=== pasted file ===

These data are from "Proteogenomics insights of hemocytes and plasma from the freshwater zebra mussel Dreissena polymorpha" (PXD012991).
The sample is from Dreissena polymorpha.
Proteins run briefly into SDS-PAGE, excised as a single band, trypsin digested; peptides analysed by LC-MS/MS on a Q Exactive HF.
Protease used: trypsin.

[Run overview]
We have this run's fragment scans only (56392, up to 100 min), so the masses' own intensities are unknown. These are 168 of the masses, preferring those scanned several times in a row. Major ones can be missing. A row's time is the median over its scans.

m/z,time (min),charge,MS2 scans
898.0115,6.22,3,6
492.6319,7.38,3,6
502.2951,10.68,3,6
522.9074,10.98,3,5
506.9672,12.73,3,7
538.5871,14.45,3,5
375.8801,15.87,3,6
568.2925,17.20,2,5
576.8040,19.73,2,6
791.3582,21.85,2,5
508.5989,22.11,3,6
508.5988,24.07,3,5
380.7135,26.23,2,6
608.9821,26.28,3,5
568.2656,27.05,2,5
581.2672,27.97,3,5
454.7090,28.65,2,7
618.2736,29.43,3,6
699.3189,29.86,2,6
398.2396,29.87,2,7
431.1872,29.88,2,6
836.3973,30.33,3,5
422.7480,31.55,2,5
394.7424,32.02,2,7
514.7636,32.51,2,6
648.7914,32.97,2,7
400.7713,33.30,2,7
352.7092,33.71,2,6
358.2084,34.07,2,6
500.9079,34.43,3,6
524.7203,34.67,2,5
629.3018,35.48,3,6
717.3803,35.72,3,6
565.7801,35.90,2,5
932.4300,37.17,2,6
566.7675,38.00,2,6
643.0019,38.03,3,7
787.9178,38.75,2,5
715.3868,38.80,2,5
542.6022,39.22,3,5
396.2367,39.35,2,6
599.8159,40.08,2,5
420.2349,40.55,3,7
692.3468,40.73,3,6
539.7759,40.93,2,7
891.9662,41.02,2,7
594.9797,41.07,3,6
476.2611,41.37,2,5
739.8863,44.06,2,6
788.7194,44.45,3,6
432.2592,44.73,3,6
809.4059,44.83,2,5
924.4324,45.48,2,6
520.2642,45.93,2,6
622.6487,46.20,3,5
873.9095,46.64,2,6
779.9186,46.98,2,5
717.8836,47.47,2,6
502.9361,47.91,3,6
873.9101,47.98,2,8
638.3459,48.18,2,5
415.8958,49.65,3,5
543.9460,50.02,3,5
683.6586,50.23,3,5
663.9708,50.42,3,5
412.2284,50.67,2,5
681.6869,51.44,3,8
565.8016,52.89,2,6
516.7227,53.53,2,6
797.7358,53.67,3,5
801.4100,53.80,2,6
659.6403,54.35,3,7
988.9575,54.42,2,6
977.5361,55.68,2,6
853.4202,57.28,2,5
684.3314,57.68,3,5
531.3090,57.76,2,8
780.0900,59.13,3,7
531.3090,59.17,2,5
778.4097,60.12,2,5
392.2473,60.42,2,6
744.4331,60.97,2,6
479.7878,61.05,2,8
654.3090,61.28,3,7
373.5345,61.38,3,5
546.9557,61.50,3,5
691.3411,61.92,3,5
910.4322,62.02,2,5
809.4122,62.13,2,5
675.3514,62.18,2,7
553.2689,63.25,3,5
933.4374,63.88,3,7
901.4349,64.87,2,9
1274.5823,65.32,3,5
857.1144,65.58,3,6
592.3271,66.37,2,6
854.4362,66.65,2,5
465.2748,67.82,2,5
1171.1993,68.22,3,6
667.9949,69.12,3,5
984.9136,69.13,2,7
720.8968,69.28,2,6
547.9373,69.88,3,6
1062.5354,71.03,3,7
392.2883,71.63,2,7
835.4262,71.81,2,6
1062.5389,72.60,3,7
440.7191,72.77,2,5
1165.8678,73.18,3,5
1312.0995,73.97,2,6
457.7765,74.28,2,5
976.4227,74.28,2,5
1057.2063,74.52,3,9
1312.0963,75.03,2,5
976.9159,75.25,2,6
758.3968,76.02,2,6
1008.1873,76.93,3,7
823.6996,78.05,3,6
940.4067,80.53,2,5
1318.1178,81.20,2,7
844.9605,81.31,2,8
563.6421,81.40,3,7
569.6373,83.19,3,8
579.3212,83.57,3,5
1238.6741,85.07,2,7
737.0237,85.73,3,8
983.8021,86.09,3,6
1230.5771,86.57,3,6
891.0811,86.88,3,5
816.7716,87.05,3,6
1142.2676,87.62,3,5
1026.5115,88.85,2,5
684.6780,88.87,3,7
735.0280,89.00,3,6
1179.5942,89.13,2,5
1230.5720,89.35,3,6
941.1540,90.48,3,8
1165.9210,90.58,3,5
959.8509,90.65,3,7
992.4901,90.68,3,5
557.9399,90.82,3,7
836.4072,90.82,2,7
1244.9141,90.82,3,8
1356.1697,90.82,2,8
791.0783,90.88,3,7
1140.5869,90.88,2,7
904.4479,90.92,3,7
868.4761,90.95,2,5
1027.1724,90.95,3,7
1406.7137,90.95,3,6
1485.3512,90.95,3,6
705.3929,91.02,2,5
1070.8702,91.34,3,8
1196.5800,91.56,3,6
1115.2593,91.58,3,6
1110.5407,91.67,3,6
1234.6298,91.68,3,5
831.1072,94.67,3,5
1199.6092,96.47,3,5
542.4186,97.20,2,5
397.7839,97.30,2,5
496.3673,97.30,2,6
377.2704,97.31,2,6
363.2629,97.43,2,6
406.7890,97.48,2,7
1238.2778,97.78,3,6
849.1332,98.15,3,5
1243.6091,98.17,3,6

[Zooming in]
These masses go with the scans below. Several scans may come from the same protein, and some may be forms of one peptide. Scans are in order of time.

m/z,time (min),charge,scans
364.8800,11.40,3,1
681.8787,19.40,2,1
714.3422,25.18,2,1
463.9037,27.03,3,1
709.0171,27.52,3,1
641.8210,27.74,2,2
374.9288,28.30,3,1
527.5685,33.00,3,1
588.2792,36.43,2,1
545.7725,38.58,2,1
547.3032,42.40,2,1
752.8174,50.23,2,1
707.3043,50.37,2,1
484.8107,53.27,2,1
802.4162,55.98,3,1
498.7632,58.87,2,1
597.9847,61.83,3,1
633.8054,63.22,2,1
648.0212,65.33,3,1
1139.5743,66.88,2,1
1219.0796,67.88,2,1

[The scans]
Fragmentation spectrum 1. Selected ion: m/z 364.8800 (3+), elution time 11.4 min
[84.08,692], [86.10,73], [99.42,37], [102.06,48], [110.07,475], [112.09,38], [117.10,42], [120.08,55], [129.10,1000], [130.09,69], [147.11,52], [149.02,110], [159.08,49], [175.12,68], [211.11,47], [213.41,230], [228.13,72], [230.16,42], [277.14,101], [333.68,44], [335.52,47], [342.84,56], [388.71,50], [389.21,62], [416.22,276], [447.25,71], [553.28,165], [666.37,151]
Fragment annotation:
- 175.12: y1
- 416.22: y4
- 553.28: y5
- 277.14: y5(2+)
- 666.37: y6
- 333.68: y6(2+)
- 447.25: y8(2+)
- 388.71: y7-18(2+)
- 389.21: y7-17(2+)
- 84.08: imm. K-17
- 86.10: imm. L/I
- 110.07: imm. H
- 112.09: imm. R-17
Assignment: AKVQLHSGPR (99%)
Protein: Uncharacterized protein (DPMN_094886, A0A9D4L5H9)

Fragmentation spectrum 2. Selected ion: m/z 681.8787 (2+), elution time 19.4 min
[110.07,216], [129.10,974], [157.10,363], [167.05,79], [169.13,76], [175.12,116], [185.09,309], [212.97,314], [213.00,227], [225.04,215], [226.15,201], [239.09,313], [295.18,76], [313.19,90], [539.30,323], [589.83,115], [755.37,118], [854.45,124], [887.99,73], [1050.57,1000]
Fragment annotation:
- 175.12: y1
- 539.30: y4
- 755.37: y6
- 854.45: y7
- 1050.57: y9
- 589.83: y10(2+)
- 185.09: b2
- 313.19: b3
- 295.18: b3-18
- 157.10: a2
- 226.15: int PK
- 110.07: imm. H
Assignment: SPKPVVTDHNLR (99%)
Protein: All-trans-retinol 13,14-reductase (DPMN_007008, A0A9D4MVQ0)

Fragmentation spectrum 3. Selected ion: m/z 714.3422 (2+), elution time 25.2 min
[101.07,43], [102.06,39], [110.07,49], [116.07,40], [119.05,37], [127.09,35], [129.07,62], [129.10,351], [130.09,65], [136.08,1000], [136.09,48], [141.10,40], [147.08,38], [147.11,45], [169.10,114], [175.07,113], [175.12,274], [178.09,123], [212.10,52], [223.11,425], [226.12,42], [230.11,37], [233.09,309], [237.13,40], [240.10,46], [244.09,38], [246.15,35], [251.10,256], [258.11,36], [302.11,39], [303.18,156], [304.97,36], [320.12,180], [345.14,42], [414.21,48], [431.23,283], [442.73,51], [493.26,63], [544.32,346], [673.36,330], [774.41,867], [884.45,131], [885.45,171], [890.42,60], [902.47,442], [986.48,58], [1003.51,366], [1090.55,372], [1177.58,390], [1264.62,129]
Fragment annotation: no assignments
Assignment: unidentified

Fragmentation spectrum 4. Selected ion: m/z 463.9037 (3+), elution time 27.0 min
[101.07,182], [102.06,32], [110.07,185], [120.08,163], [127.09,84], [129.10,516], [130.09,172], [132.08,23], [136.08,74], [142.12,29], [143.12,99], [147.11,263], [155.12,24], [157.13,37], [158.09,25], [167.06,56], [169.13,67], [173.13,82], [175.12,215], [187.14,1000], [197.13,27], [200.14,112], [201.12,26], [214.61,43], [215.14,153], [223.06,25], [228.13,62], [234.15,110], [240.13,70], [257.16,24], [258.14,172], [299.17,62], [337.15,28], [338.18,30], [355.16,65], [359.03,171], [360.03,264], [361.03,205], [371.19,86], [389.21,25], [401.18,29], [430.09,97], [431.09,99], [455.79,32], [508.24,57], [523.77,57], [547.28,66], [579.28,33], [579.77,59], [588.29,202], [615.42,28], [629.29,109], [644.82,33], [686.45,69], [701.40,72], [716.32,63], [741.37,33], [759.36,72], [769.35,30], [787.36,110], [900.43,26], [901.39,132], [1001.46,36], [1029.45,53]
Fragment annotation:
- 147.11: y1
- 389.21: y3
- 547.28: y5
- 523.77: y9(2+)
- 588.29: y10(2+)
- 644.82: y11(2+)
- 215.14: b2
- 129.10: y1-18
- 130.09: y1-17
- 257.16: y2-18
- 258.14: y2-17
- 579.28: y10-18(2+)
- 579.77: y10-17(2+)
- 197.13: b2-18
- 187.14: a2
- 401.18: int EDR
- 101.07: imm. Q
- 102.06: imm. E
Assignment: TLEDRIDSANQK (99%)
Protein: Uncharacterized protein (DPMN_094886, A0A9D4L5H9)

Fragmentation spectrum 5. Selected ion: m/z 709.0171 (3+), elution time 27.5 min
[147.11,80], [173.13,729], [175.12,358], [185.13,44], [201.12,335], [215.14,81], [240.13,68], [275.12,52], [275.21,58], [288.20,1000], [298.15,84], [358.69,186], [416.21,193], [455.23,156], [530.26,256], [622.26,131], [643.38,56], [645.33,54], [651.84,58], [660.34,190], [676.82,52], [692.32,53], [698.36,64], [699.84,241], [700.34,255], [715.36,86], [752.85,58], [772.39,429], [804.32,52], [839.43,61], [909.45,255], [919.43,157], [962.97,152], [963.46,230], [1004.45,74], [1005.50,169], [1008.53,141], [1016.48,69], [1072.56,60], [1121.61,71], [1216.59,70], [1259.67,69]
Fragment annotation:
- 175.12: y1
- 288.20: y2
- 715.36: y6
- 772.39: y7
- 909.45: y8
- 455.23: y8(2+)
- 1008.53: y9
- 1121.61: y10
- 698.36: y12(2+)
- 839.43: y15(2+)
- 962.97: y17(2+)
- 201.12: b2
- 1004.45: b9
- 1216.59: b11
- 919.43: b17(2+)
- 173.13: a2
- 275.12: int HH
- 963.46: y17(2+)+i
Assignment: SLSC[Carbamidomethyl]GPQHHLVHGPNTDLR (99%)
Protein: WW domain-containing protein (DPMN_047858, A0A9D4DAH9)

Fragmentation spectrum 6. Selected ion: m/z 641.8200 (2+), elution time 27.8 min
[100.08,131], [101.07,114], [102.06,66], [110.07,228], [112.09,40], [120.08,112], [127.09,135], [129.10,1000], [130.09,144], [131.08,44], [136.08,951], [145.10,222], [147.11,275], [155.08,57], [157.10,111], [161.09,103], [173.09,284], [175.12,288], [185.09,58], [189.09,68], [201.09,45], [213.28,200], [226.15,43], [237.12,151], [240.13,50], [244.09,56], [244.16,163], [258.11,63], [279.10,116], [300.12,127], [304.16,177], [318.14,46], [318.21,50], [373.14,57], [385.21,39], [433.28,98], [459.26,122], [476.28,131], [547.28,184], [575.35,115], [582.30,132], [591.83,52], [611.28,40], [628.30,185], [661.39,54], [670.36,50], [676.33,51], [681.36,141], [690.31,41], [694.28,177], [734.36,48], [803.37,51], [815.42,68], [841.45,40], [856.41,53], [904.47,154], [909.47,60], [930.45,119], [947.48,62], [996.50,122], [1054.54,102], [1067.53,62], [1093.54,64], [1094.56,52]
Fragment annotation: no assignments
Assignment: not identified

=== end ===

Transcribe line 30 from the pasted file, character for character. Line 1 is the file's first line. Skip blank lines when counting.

422.7480,31.55,2,5